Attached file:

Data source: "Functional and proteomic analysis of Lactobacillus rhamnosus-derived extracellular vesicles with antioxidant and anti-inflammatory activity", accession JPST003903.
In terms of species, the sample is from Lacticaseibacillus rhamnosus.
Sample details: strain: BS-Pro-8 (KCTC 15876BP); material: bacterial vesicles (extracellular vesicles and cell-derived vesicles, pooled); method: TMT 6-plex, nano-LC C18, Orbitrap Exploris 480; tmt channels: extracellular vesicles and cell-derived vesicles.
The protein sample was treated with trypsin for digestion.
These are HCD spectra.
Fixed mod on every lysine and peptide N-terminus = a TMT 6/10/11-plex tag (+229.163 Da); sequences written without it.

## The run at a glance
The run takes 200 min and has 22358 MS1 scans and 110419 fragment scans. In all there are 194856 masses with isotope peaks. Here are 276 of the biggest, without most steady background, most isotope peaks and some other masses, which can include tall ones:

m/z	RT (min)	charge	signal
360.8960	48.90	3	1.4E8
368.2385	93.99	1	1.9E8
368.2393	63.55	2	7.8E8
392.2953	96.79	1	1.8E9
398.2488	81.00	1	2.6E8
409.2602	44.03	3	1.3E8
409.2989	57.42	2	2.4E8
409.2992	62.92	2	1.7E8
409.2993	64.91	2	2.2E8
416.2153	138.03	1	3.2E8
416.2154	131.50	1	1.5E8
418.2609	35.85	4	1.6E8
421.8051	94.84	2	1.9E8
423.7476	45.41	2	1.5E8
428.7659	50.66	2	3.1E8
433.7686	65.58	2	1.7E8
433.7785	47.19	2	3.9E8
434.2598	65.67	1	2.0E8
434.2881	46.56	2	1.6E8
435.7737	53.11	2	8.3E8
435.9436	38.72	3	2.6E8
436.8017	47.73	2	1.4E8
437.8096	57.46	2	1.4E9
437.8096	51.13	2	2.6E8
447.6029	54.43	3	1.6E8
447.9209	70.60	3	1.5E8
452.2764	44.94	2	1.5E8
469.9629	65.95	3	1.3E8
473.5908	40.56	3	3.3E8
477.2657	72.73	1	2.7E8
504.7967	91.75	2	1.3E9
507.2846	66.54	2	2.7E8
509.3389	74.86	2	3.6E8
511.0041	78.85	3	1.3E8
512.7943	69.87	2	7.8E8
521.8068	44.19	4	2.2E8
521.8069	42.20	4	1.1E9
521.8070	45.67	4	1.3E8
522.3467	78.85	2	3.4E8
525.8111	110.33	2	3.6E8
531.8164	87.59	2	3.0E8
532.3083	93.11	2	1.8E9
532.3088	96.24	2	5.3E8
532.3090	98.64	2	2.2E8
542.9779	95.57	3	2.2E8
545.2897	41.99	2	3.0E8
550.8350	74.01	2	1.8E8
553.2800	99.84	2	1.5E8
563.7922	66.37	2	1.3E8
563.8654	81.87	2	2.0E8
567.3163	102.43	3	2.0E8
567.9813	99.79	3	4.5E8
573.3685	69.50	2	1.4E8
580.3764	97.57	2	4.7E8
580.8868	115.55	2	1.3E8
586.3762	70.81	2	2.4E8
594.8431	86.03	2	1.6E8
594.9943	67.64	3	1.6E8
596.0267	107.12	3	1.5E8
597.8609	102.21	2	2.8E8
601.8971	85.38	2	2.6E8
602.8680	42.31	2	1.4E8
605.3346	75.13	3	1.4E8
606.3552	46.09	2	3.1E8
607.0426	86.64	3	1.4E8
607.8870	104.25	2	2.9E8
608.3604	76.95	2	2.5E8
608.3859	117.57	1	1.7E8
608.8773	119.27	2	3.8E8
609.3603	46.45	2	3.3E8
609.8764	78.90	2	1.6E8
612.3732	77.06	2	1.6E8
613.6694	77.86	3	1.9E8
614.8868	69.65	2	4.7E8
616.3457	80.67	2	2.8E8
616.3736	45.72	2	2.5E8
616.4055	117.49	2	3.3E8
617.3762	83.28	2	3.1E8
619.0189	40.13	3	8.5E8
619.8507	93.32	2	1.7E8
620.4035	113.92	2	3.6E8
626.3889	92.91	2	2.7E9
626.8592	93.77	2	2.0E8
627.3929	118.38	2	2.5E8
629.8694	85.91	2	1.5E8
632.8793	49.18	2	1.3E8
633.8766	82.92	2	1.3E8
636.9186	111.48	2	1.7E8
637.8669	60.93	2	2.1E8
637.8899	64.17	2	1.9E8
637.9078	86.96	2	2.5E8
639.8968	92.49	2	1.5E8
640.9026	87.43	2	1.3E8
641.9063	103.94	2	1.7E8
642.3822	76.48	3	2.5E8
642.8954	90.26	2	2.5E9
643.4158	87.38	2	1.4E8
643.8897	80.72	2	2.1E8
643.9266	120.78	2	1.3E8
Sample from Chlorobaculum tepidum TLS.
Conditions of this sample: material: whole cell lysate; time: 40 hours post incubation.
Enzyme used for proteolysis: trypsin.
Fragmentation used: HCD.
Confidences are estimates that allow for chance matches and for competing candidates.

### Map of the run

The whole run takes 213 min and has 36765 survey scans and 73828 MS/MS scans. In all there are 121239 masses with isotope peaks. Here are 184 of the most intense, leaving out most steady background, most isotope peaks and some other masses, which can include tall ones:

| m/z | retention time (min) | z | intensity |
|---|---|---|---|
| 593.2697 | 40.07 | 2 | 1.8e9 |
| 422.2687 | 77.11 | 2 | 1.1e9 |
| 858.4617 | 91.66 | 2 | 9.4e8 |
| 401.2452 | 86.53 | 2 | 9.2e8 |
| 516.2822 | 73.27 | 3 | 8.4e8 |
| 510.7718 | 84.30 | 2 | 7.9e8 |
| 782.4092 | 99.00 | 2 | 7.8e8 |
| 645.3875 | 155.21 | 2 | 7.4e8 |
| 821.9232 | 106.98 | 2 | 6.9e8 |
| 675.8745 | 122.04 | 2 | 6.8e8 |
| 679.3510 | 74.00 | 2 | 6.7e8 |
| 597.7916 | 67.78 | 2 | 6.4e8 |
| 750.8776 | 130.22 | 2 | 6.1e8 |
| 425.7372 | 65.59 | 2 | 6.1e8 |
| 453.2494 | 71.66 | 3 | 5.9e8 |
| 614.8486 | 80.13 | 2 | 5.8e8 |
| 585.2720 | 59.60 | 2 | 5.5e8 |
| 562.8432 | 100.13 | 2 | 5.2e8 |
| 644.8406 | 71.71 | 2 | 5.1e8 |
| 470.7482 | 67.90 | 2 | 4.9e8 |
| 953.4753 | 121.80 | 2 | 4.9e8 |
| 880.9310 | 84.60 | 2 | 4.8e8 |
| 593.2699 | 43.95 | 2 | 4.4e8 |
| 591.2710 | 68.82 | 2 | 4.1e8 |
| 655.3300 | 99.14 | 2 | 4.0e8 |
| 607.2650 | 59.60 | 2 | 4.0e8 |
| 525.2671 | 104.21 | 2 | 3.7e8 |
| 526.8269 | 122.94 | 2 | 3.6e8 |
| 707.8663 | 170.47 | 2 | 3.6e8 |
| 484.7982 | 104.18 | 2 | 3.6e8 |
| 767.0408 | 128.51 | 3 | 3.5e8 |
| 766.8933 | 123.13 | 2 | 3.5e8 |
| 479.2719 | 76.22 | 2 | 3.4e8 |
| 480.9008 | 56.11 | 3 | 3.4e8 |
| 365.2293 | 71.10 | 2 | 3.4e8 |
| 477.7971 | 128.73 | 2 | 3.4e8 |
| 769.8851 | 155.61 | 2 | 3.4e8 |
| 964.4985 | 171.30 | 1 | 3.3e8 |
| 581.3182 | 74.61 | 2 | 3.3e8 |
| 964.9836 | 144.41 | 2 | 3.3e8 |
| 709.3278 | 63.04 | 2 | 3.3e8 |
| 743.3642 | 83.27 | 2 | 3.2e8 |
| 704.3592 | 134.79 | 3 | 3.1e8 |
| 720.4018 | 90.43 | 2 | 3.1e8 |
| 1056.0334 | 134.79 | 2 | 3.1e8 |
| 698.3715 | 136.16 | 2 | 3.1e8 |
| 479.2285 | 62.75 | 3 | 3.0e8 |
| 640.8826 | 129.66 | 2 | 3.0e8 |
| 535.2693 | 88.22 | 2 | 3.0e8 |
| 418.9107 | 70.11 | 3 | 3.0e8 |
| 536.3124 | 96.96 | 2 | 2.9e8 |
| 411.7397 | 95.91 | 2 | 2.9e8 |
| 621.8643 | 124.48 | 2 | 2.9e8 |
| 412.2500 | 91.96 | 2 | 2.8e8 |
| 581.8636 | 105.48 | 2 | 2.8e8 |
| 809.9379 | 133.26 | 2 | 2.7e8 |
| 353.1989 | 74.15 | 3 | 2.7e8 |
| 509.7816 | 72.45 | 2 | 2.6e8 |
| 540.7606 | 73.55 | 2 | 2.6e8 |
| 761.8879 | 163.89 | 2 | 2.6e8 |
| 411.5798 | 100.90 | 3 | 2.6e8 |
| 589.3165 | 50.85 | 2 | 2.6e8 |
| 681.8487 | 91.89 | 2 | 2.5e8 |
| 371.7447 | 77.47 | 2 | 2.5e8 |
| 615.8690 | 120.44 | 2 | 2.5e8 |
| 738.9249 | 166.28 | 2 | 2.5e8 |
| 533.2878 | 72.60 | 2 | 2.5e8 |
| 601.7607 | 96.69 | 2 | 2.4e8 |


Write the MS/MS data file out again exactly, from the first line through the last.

Data source: "Functional and proteomic analysis of Lactobacillus rhamnosus-derived extracellular vesicles with antioxidant and anti-inflammatory activity", accession JPST003903.
In terms of species, the sample is from Lacticaseibacillus rhamnosus.
Sample details: strain: BS-Pro-8 (KCTC 15876BP); material: bacterial vesicles (extracellular vesicles and cell-derived vesicles, pooled); method: TMT 6-plex, nano-LC C18, Orbitrap Exploris 480; tmt channels: extracellular vesicles and cell-derived vesicles.
The protein sample was treated with trypsin for digestion.
These are HCD spectra.
Fixed mod on every lysine and peptide N-terminus = a TMT 6/10/11-plex tag (+229.163 Da); sequences written without it.

## The run at a glance
The run takes 200 min and has 22358 MS1 scans and 110419 fragment scans. In all there are 194856 masses with isotope peaks. Here are 276 of the biggest, without most steady background, most isotope peaks and some other masses, which can include tall ones:

m/z	RT (min)	charge	signal
360.8960	48.90	3	1.4E8
368.2385	93.99	1	1.9E8
368.2393	63.55	2	7.8E8
392.2953	96.79	1	1.8E9
398.2488	81.00	1	2.6E8
409.2602	44.03	3	1.3E8
409.2989	57.42	2	2.4E8
409.2992	62.92	2	1.7E8
409.2993	64.91	2	2.2E8
416.2153	138.03	1	3.2E8
416.2154	131.50	1	1.5E8
418.2609	35.85	4	1.6E8
421.8051	94.84	2	1.9E8
423.7476	45.41	2	1.5E8
428.7659	50.66	2	3.1E8
433.7686	65.58	2	1.7E8
433.7785	47.19	2	3.9E8
434.2598	65.67	1	2.0E8
434.2881	46.56	2	1.6E8
435.7737	53.11	2	8.3E8
435.9436	38.72	3	2.6E8
436.8017	47.73	2	1.4E8
437.8096	57.46	2	1.4E9
437.8096	51.13	2	2.6E8
447.6029	54.43	3	1.6E8
447.9209	70.60	3	1.5E8
452.2764	44.94	2	1.5E8
469.9629	65.95	3	1.3E8
473.5908	40.56	3	3.3E8
477.2657	72.73	1	2.7E8
504.7967	91.75	2	1.3E9
507.2846	66.54	2	2.7E8
509.3389	74.86	2	3.6E8
511.0041	78.85	3	1.3E8
512.7943	69.87	2	7.8E8
521.8068	44.19	4	2.2E8
521.8069	42.20	4	1.1E9
521.8070	45.67	4	1.3E8
522.3467	78.85	2	3.4E8
525.8111	110.33	2	3.6E8
531.8164	87.59	2	3.0E8
532.3083	93.11	2	1.8E9
532.3088	96.24	2	5.3E8
532.3090	98.64	2	2.2E8
542.9779	95.57	3	2.2E8
545.2897	41.99	2	3.0E8
550.8350	74.01	2	1.8E8
553.2800	99.84	2	1.5E8
563.7922	66.37	2	1.3E8
563.8654	81.87	2	2.0E8
567.3163	102.43	3	2.0E8
567.9813	99.79	3	4.5E8
573.3685	69.50	2	1.4E8
580.3764	97.57	2	4.7E8
580.8868	115.55	2	1.3E8
586.3762	70.81	2	2.4E8
594.8431	86.03	2	1.6E8
594.9943	67.64	3	1.6E8
596.0267	107.12	3	1.5E8
597.8609	102.21	2	2.8E8
601.8971	85.38	2	2.6E8
602.8680	42.31	2	1.4E8
605.3346	75.13	3	1.4E8
606.3552	46.09	2	3.1E8
607.0426	86.64	3	1.4E8
607.8870	104.25	2	2.9E8
608.3604	76.95	2	2.5E8
608.3859	117.57	1	1.7E8
608.8773	119.27	2	3.8E8
609.3603	46.45	2	3.3E8
609.8764	78.90	2	1.6E8
612.3732	77.06	2	1.6E8
613.6694	77.86	3	1.9E8
614.8868	69.65	2	4.7E8
616.3457	80.67	2	2.8E8
616.3736	45.72	2	2.5E8
616.4055	117.49	2	3.3E8
617.3762	83.28	2	3.1E8
619.0189	40.13	3	8.5E8
619.8507	93.32	2	1.7E8
620.4035	113.92	2	3.6E8
626.3889	92.91	2	2.7E9
626.8592	93.77	2	2.0E8
627.3929	118.38	2	2.5E8
629.8694	85.91	2	1.5E8
632.8793	49.18	2	1.3E8
633.8766	82.92	2	1.3E8
636.9186	111.48	2	1.7E8
637.8669	60.93	2	2.1E8
637.8899	64.17	2	1.9E8
637.9078	86.96	2	2.5E8
639.8968	92.49	2	1.5E8
640.9026	87.43	2	1.3E8
641.9063	103.94	2	1.7E8
642.3822	76.48	3	2.5E8
642.8954	90.26	2	2.5E9
643.4158	87.38	2	1.4E8
643.8897	80.72	2	2.1E8
643.9266	120.78	2	1.3E8
Sample from Chlorobaculum tepidum TLS.
Conditions of this sample: material: whole cell lysate; time: 40 hours post incubation.
Enzyme used for proteolysis: trypsin.
Fragmentation used: HCD.
Confidences are estimates that allow for chance matches and for competing candidates.

### Map of the run

The whole run takes 213 min and has 36765 survey scans and 73828 MS/MS scans. In all there are 121239 masses with isotope peaks. Here are 184 of the most intense, leaving out most steady background, most isotope peaks and some other masses, which can include tall ones:

| m/z | retention time (min) | z | intensity |
|---|---|---|---|
| 593.2697 | 40.07 | 2 | 1.8e9 |
| 422.2687 | 77.11 | 2 | 1.1e9 |
| 858.4617 | 91.66 | 2 | 9.4e8 |
| 401.2452 | 86.53 | 2 | 9.2e8 |
| 516.2822 | 73.27 | 3 | 8.4e8 |
| 510.7718 | 84.30 | 2 | 7.9e8 |
| 782.4092 | 99.00 | 2 | 7.8e8 |
| 645.3875 | 155.21 | 2 | 7.4e8 |
| 821.9232 | 106.98 | 2 | 6.9e8 |
| 675.8745 | 122.04 | 2 | 6.8e8 |
| 679.3510 | 74.00 | 2 | 6.7e8 |
| 597.7916 | 67.78 | 2 | 6.4e8 |
| 750.8776 | 130.22 | 2 | 6.1e8 |
| 425.7372 | 65.59 | 2 | 6.1e8 |
| 453.2494 | 71.66 | 3 | 5.9e8 |
| 614.8486 | 80.13 | 2 | 5.8e8 |
| 585.2720 | 59.60 | 2 | 5.5e8 |
| 562.8432 | 100.13 | 2 | 5.2e8 |
| 644.8406 | 71.71 | 2 | 5.1e8 |
| 470.7482 | 67.90 | 2 | 4.9e8 |
| 953.4753 | 121.80 | 2 | 4.9e8 |
| 880.9310 | 84.60 | 2 | 4.8e8 |
| 593.2699 | 43.95 | 2 | 4.4e8 |
| 591.2710 | 68.82 | 2 | 4.1e8 |
| 655.3300 | 99.14 | 2 | 4.0e8 |
| 607.2650 | 59.60 | 2 | 4.0e8 |
| 525.2671 | 104.21 | 2 | 3.7e8 |
| 526.8269 | 122.94 | 2 | 3.6e8 |
| 707.8663 | 170.47 | 2 | 3.6e8 |
| 484.7982 | 104.18 | 2 | 3.6e8 |
| 767.0408 | 128.51 | 3 | 3.5e8 |
| 766.8933 | 123.13 | 2 | 3.5e8 |
| 479.2719 | 76.22 | 2 | 3.4e8 |
| 480.9008 | 56.11 | 3 | 3.4e8 |
| 365.2293 | 71.10 | 2 | 3.4e8 |
| 477.7971 | 128.73 | 2 | 3.4e8 |
| 769.8851 | 155.61 | 2 | 3.4e8 |
| 964.4985 | 171.30 | 1 | 3.3e8 |
| 581.3182 | 74.61 | 2 | 3.3e8 |
| 964.9836 | 144.41 | 2 | 3.3e8 |
| 709.3278 | 63.04 | 2 | 3.3e8 |
| 743.3642 | 83.27 | 2 | 3.2e8 |
| 704.3592 | 134.79 | 3 | 3.1e8 |
| 720.4018 | 90.43 | 2 | 3.1e8 |
| 1056.0334 | 134.79 | 2 | 3.1e8 |
| 698.3715 | 136.16 | 2 | 3.1e8 |
| 479.2285 | 62.75 | 3 | 3.0e8 |
| 640.8826 | 129.66 | 2 | 3.0e8 |
| 535.2693 | 88.22 | 2 | 3.0e8 |
| 418.9107 | 70.11 | 3 | 3.0e8 |
| 536.3124 | 96.96 | 2 | 2.9e8 |
| 411.7397 | 95.91 | 2 | 2.9e8 |
| 621.8643 | 124.48 | 2 | 2.9e8 |
| 412.2500 | 91.96 | 2 | 2.8e8 |
| 581.8636 | 105.48 | 2 | 2.8e8 |
| 809.9379 | 133.26 | 2 | 2.7e8 |
| 353.1989 | 74.15 | 3 | 2.7e8 |
| 509.7816 | 72.45 | 2 | 2.6e8 |
| 540.7606 | 73.55 | 2 | 2.6e8 |
| 761.8879 | 163.89 | 2 | 2.6e8 |
| 411.5798 | 100.90 | 3 | 2.6e8 |
| 589.3165 | 50.85 | 2 | 2.6e8 |
| 681.8487 | 91.89 | 2 | 2.5e8 |
| 371.7447 | 77.47 | 2 | 2.5e8 |
| 615.8690 | 120.44 | 2 | 2.5e8 |
| 738.9249 | 166.28 | 2 | 2.5e8 |
| 533.2878 | 72.60 | 2 | 2.5e8 |
| 601.7607 | 96.69 | 2 | 2.4e8 |